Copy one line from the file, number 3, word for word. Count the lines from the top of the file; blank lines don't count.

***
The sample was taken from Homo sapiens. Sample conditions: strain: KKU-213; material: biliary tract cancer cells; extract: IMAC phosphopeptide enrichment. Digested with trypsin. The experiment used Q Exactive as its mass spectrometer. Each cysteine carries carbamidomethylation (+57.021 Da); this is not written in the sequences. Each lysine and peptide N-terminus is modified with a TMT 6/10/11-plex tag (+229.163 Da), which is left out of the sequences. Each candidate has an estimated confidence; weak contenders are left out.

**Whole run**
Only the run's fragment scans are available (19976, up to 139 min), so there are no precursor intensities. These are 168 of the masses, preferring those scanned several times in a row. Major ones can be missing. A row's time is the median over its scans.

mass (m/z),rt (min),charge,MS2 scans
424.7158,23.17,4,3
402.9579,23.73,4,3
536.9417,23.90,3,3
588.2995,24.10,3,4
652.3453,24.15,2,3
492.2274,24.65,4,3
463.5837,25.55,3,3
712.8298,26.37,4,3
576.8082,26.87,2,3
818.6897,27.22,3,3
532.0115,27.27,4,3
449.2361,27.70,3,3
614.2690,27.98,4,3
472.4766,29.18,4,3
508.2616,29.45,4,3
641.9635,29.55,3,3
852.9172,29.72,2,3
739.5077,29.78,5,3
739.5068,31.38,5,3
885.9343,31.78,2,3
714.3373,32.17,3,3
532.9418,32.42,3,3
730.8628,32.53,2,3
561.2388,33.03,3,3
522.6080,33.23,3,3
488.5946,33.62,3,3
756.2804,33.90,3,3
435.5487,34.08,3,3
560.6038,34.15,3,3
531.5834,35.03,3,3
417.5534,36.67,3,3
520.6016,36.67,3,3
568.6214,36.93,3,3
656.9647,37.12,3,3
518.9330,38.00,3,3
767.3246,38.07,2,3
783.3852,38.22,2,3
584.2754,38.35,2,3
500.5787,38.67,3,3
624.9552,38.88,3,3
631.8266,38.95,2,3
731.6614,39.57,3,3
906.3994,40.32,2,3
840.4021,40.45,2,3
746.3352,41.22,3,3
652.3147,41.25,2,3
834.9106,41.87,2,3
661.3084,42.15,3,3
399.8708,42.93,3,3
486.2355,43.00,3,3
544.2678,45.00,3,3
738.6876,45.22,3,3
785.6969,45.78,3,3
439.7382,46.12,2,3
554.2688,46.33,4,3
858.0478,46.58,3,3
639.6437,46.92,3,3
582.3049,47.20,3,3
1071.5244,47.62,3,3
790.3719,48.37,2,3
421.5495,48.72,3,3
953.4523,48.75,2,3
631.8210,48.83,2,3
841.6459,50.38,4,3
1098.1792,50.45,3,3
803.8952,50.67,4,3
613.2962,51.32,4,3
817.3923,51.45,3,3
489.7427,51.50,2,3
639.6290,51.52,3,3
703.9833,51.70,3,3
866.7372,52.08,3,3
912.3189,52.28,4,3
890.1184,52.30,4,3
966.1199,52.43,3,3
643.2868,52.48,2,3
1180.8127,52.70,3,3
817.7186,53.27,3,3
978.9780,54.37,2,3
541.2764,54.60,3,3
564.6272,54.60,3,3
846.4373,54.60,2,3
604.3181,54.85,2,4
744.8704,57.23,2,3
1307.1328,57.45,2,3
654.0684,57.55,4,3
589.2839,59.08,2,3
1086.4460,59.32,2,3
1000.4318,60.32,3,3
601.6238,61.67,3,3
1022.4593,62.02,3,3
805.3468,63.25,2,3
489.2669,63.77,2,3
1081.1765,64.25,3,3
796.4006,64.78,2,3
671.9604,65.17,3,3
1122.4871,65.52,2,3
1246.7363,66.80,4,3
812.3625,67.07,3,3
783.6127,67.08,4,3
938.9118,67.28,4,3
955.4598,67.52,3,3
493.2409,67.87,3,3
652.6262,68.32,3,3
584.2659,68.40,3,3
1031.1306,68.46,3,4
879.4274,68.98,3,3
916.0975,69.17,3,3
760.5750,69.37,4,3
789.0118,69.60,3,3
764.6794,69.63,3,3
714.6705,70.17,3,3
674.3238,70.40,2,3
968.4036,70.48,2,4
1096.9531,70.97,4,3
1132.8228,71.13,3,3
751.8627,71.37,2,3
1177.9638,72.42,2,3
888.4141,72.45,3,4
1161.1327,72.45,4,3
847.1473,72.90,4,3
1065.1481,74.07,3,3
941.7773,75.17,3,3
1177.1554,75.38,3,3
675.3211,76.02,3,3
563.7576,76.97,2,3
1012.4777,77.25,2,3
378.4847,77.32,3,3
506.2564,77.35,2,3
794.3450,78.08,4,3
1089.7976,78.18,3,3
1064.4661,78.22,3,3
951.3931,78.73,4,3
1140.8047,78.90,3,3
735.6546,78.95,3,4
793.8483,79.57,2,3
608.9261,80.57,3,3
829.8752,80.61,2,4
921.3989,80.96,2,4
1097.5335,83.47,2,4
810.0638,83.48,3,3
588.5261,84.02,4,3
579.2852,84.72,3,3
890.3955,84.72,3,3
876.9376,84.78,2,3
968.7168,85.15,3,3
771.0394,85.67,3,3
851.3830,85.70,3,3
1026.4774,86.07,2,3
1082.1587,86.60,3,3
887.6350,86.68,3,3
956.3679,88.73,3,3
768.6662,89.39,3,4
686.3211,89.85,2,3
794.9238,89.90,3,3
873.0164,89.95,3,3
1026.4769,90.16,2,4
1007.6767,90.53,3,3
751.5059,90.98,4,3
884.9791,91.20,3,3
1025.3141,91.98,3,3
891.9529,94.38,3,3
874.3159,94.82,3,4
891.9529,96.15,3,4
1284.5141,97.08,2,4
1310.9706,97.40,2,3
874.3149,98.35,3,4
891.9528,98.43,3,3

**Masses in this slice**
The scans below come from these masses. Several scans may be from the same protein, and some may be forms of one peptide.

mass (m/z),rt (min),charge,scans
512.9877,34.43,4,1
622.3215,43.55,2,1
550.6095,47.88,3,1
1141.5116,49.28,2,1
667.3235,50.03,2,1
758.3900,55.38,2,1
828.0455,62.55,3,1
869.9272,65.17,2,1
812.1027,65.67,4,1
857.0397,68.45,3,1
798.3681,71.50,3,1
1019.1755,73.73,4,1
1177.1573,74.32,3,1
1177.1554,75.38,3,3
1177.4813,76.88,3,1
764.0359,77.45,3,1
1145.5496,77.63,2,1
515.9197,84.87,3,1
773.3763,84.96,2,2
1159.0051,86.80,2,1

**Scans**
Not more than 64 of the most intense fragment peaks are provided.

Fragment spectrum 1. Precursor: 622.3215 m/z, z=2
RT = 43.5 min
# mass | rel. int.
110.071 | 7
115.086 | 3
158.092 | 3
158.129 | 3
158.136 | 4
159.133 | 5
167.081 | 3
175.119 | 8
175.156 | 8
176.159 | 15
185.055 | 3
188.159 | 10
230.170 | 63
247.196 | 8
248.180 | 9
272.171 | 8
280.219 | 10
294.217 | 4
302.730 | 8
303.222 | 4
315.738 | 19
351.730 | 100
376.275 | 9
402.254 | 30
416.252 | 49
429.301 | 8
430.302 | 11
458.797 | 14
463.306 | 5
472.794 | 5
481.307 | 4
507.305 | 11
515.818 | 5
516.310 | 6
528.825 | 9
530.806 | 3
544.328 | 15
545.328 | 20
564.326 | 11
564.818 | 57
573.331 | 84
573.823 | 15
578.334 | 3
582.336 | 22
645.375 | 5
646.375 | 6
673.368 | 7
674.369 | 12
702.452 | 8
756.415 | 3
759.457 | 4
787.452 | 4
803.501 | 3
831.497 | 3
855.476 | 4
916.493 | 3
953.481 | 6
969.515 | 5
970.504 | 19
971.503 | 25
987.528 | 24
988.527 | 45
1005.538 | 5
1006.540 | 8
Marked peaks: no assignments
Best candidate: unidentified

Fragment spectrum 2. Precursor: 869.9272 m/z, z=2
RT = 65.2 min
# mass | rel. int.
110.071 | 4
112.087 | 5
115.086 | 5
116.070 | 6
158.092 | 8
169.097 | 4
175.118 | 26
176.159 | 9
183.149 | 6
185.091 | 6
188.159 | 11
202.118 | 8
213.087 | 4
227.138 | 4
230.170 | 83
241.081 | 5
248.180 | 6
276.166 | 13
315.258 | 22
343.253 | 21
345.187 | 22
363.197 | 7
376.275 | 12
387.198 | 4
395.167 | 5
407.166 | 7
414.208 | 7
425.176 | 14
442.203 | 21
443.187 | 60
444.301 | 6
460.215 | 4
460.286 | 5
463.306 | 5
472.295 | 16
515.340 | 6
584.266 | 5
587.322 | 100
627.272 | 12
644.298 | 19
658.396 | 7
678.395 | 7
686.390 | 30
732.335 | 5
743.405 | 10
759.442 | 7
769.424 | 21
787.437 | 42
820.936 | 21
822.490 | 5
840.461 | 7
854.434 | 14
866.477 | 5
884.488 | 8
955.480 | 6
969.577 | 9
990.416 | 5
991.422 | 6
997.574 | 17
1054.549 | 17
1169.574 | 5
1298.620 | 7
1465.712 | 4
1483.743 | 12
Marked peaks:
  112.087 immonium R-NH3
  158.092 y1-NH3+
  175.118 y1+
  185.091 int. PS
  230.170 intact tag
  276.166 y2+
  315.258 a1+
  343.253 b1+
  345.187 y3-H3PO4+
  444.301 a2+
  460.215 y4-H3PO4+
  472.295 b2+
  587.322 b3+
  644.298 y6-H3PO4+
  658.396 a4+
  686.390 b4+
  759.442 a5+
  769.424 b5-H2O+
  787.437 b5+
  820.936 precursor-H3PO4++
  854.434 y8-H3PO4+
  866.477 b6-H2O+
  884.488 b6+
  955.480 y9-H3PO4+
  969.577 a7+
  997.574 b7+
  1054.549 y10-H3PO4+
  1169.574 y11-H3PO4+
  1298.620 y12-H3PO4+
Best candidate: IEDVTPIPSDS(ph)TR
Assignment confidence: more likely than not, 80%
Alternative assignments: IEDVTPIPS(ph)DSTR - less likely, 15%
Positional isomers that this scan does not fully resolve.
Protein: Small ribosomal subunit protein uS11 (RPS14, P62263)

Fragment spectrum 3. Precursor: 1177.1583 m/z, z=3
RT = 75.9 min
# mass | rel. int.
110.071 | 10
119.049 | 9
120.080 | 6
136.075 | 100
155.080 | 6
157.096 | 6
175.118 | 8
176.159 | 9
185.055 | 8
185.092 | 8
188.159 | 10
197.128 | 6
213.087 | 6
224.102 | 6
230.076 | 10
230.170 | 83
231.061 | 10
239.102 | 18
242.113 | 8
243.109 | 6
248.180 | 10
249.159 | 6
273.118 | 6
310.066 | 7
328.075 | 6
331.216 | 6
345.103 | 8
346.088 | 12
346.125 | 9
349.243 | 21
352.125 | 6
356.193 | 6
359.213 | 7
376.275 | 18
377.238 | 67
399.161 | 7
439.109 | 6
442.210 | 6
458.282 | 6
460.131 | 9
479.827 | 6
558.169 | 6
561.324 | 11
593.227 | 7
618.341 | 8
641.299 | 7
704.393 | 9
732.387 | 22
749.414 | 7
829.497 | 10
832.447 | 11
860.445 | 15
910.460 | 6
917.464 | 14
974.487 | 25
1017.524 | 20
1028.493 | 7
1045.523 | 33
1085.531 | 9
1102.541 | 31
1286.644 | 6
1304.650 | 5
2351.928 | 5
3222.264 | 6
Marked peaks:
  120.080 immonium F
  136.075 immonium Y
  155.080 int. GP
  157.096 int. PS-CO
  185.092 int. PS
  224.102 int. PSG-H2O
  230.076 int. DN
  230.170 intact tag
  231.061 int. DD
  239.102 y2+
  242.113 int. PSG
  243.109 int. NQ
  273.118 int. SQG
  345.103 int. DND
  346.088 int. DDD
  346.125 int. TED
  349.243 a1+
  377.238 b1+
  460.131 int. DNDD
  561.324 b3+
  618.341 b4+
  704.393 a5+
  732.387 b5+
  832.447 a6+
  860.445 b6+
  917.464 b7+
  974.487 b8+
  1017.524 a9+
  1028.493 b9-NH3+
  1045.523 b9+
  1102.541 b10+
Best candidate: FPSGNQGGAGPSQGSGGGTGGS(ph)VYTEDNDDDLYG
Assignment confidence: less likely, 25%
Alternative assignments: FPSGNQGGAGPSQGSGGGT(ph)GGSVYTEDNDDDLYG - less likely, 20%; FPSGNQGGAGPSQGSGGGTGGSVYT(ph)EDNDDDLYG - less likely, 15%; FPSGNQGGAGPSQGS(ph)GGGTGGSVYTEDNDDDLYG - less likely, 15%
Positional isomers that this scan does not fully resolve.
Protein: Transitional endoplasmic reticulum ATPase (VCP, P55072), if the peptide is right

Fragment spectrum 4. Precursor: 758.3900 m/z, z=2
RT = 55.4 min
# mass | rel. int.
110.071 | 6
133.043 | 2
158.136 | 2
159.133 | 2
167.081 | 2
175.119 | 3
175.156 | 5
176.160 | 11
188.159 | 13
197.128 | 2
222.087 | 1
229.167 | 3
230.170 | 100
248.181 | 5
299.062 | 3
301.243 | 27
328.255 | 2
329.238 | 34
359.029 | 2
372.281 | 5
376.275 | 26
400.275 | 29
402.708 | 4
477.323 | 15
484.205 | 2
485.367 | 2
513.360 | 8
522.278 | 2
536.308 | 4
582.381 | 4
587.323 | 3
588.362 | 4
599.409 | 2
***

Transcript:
Only the run's fragment scans are available (19976, up to 139 min), so there are no precursor intensities. These are 168 of the masses, preferring those scanned several times in a row. Major ones can be missing. A row's time is the median over its scans.